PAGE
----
These days, much counselling and psychotherapy practice is described as ‘talk therapy’. While medication is designed to work on body chemistry, talk therapy involves developing new meaning, coming to different understandings and sharing what might previously have been unspoken.
The Expectations of Being a Man
Our attitudes to talking are shaped by the experiences we have had in life and our upbringing. For example, there might be some things we have been actively discouraged from talking about like sex or sexuality. Or we might not have had the opportunity to talk about certain events or circumstances such as the death or suicide of a loved one.
Our easiness or uneasiness around talking can also be a product of gender expectations. In my experience, men who have been raised in places such as Australia, the United Kingdom and North America are often reluctant to talk about their feelings or emotions. In therapy, many men talk about having been encouraged to contain their thoughts and told to ‘be a man’, ‘suck it up’, ‘man-up’ or even ‘grow some balls’. Rather than helping us, these expectations that men behave in particular ways can be like roadblocks in navigating our way through life and moving forward from personal difficulties.
Two of the most usual responses to Anger, for instance, are self-blame or lashing out. Talk therapies and narrative therapy in particular, can provide space for us to reassess or revisit some of our experiences confidentially, explore how the experience and emotion are connected and, in the words of a man who consulted with me, make Breakthroughs.
Types of Talking
Using the collaborative approach to counselling taken at Forward Therapy, we have been exploring the range of possibilities for talking in therapeutic situations. During our conversations one man told me he had always considered that talking to a therapist needed to take the form of ‘disclosure’ to be effective. The prospect of this literally had him choking on his words. Together we came up with some new options for the kinds of talking that could happen in a counselling context whether it be online therapy or a traditional in-person consultation. These included:
With online counselling over email and Skype instant message, the ‘talking’ can even take place through writing!
Of course these are just examples. There are no ‘right’ ways to engage in conversation. None of these forms of expression is a must-do and each carries its own opportunities for finding new ways forward.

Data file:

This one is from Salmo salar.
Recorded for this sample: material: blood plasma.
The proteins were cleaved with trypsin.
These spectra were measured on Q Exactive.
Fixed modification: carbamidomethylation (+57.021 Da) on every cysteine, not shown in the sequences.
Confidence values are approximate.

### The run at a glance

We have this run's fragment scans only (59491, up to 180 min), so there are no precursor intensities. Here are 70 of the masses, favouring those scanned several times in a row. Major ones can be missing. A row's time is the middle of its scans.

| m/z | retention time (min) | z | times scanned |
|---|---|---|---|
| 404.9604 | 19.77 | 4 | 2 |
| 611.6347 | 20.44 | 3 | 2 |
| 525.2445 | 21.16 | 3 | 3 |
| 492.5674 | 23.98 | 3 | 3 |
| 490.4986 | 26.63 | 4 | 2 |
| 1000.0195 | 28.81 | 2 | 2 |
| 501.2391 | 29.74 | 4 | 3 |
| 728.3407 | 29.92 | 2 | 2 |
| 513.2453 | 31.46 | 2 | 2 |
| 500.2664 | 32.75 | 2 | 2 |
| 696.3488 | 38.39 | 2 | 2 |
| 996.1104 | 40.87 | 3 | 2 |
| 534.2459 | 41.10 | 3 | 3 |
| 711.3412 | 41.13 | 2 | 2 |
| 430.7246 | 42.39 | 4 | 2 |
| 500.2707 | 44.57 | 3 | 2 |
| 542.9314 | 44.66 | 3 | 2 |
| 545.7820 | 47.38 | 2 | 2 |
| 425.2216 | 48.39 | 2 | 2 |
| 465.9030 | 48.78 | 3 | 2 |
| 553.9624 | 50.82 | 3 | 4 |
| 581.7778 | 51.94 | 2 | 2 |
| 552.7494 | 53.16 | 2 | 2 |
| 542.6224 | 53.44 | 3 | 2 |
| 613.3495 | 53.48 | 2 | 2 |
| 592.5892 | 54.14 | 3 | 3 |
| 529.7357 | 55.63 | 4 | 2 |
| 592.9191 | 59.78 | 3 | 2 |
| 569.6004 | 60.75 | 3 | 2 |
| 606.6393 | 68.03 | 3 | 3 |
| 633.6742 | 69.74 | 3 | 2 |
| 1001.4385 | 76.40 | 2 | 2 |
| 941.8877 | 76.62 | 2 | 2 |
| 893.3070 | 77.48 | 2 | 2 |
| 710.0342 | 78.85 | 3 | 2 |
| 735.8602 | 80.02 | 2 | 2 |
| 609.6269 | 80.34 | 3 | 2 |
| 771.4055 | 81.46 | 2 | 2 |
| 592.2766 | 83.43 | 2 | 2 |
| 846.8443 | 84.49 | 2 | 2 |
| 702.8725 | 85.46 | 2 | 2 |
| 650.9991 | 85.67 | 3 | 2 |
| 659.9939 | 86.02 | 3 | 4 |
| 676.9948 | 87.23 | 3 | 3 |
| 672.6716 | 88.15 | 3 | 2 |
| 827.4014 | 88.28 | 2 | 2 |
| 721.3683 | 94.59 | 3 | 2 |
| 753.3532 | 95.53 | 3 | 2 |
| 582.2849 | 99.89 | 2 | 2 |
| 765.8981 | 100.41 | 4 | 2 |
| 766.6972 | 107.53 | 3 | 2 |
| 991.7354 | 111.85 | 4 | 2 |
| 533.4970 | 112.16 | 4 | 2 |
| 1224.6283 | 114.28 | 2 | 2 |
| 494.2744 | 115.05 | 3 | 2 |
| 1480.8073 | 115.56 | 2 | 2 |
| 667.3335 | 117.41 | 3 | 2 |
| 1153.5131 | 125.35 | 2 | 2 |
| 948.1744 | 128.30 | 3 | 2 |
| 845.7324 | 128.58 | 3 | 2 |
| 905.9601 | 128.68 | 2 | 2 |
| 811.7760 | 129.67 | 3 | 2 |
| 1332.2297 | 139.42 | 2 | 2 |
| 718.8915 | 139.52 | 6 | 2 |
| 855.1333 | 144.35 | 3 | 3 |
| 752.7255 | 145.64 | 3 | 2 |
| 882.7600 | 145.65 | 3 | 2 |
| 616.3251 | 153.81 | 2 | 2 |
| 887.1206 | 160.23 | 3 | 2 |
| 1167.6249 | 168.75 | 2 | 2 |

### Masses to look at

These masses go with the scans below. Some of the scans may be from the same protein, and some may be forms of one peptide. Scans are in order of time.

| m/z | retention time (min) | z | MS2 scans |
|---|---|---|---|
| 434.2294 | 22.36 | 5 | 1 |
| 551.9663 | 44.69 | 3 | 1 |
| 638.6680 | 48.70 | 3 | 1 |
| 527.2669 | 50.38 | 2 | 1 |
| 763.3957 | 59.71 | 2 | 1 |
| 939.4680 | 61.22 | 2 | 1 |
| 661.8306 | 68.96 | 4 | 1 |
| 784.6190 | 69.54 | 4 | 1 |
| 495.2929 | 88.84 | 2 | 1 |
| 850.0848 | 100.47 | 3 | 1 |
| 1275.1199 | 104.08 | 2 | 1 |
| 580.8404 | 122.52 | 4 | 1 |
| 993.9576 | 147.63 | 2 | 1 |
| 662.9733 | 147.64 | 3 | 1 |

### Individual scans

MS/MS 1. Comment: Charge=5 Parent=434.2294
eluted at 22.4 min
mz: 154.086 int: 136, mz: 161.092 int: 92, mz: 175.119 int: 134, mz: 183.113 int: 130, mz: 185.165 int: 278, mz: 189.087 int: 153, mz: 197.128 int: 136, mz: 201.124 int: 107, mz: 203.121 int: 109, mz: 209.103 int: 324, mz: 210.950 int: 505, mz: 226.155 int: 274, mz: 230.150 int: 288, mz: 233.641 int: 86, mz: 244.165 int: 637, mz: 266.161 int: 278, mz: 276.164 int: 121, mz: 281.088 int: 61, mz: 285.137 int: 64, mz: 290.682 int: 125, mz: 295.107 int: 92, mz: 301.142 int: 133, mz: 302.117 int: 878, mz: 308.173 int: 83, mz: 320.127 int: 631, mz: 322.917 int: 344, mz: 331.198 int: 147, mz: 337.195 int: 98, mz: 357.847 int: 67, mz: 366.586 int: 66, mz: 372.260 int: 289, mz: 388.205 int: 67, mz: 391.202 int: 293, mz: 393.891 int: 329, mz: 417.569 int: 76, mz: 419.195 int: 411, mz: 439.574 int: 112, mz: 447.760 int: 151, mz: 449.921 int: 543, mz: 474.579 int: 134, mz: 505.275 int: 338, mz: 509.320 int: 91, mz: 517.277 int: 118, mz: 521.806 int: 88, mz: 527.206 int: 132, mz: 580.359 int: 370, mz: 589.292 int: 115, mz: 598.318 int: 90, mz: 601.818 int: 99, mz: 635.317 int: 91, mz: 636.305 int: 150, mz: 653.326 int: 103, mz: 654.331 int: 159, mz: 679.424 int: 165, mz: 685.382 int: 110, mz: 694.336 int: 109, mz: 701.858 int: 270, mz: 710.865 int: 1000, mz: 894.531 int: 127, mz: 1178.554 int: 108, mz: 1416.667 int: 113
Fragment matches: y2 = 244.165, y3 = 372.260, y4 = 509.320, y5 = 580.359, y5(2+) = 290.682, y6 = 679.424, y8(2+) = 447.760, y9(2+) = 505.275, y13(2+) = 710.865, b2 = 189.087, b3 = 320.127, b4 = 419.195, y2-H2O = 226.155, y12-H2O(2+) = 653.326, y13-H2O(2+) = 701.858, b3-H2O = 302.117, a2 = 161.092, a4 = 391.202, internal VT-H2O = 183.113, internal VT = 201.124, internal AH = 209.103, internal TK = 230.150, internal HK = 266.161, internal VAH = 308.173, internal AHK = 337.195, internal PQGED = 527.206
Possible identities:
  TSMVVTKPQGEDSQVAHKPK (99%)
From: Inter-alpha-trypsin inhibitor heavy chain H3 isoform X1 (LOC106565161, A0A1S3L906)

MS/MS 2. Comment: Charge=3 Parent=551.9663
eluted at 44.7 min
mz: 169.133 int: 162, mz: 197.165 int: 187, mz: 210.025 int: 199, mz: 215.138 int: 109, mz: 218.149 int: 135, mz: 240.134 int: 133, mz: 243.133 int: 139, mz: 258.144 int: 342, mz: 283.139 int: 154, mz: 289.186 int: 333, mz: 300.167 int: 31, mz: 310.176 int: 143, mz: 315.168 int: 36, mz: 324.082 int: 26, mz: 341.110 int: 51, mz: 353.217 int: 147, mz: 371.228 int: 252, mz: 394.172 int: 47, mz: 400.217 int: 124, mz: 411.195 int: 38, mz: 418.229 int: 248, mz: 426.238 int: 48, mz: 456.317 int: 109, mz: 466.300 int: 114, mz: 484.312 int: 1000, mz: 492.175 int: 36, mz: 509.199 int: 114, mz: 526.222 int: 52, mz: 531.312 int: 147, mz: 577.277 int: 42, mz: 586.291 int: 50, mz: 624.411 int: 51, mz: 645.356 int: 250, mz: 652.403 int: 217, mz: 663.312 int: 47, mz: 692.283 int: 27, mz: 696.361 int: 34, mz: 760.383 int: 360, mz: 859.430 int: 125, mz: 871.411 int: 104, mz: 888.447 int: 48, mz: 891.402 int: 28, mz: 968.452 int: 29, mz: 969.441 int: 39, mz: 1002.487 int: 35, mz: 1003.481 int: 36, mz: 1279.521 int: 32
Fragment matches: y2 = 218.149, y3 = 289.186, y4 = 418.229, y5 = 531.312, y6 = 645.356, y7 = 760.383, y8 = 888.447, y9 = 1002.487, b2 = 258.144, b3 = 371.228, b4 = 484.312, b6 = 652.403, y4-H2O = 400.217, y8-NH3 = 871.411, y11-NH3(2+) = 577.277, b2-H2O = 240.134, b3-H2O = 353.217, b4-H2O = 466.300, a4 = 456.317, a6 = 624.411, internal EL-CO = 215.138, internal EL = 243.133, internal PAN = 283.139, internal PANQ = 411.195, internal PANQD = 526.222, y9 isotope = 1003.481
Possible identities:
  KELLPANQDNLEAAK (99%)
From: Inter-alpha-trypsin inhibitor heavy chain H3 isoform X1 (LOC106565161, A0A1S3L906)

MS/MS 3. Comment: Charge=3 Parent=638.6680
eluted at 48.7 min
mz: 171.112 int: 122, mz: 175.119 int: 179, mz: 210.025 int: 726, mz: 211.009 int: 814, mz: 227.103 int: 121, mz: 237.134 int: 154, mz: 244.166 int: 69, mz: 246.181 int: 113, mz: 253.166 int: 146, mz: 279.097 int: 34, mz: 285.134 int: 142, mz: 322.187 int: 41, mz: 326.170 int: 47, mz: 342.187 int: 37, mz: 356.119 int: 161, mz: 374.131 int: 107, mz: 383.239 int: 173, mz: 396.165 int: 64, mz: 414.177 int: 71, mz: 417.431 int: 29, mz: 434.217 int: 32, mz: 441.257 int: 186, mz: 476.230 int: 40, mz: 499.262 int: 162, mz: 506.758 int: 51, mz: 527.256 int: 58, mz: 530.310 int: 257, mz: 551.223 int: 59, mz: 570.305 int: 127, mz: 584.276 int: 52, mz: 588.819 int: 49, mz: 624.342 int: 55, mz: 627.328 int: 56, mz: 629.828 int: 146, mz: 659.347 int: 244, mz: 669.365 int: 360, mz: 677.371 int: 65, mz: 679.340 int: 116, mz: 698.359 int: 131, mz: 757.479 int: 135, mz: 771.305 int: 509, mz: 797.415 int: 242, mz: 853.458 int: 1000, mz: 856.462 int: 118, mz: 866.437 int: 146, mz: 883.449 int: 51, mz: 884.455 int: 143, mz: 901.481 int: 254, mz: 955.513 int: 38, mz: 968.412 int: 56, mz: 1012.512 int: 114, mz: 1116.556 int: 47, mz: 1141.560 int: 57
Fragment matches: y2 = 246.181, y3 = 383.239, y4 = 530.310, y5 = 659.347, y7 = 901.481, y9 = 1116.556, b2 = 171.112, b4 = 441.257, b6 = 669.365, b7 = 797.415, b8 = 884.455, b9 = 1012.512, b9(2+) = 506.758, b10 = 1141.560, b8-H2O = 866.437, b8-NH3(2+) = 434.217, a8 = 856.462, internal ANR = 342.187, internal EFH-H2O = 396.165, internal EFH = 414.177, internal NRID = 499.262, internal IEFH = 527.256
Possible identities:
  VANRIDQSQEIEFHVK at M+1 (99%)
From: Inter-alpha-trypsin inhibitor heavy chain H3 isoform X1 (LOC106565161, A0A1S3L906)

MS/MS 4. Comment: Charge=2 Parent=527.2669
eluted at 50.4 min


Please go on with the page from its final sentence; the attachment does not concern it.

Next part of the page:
Open Communication and the Journey of Therapy
It is useful to consider how language can stall us, or as in the earlier example, ‘choke’ us from saying anything further. Here’s another illustration. In examining the difficulty a man was experiencing when expressing how upsetting his week had been, we started drawing a distinction between ‘whinging’ and ‘getting it off your chest’. An outside listener may not have been able to differentiate which of these applied to what was being said. But according to this man, ‘getting it off your chest’ had to do with his intention, the presence of trust and an invitation to express what he wanted to say without fear of judgement.
Through these conversations we start to raise the value of talking and transform it from an act to be avoided to something practical, purposeful, attractive and enjoyable.
However, as someone else who was consulting me pointed out, a conversation does not need to even have an outcome. This principle runs counter to the premise of much traditional psychotherapy, but it makes sense. Frustration thrives on this idea that we must get somewhere by a certain point in time. And being fixed on an intended destination can prevent us from noticing milestones or scenic landmarks along the way. What else might we gain from the journey? Conversations open up possibilities for communication, particularly for men who have been silenced by expectations of gender roles.
Has something in this article triggered your interest or got you thinking? Leave a comment below or send me an email. I welcome your thoughts.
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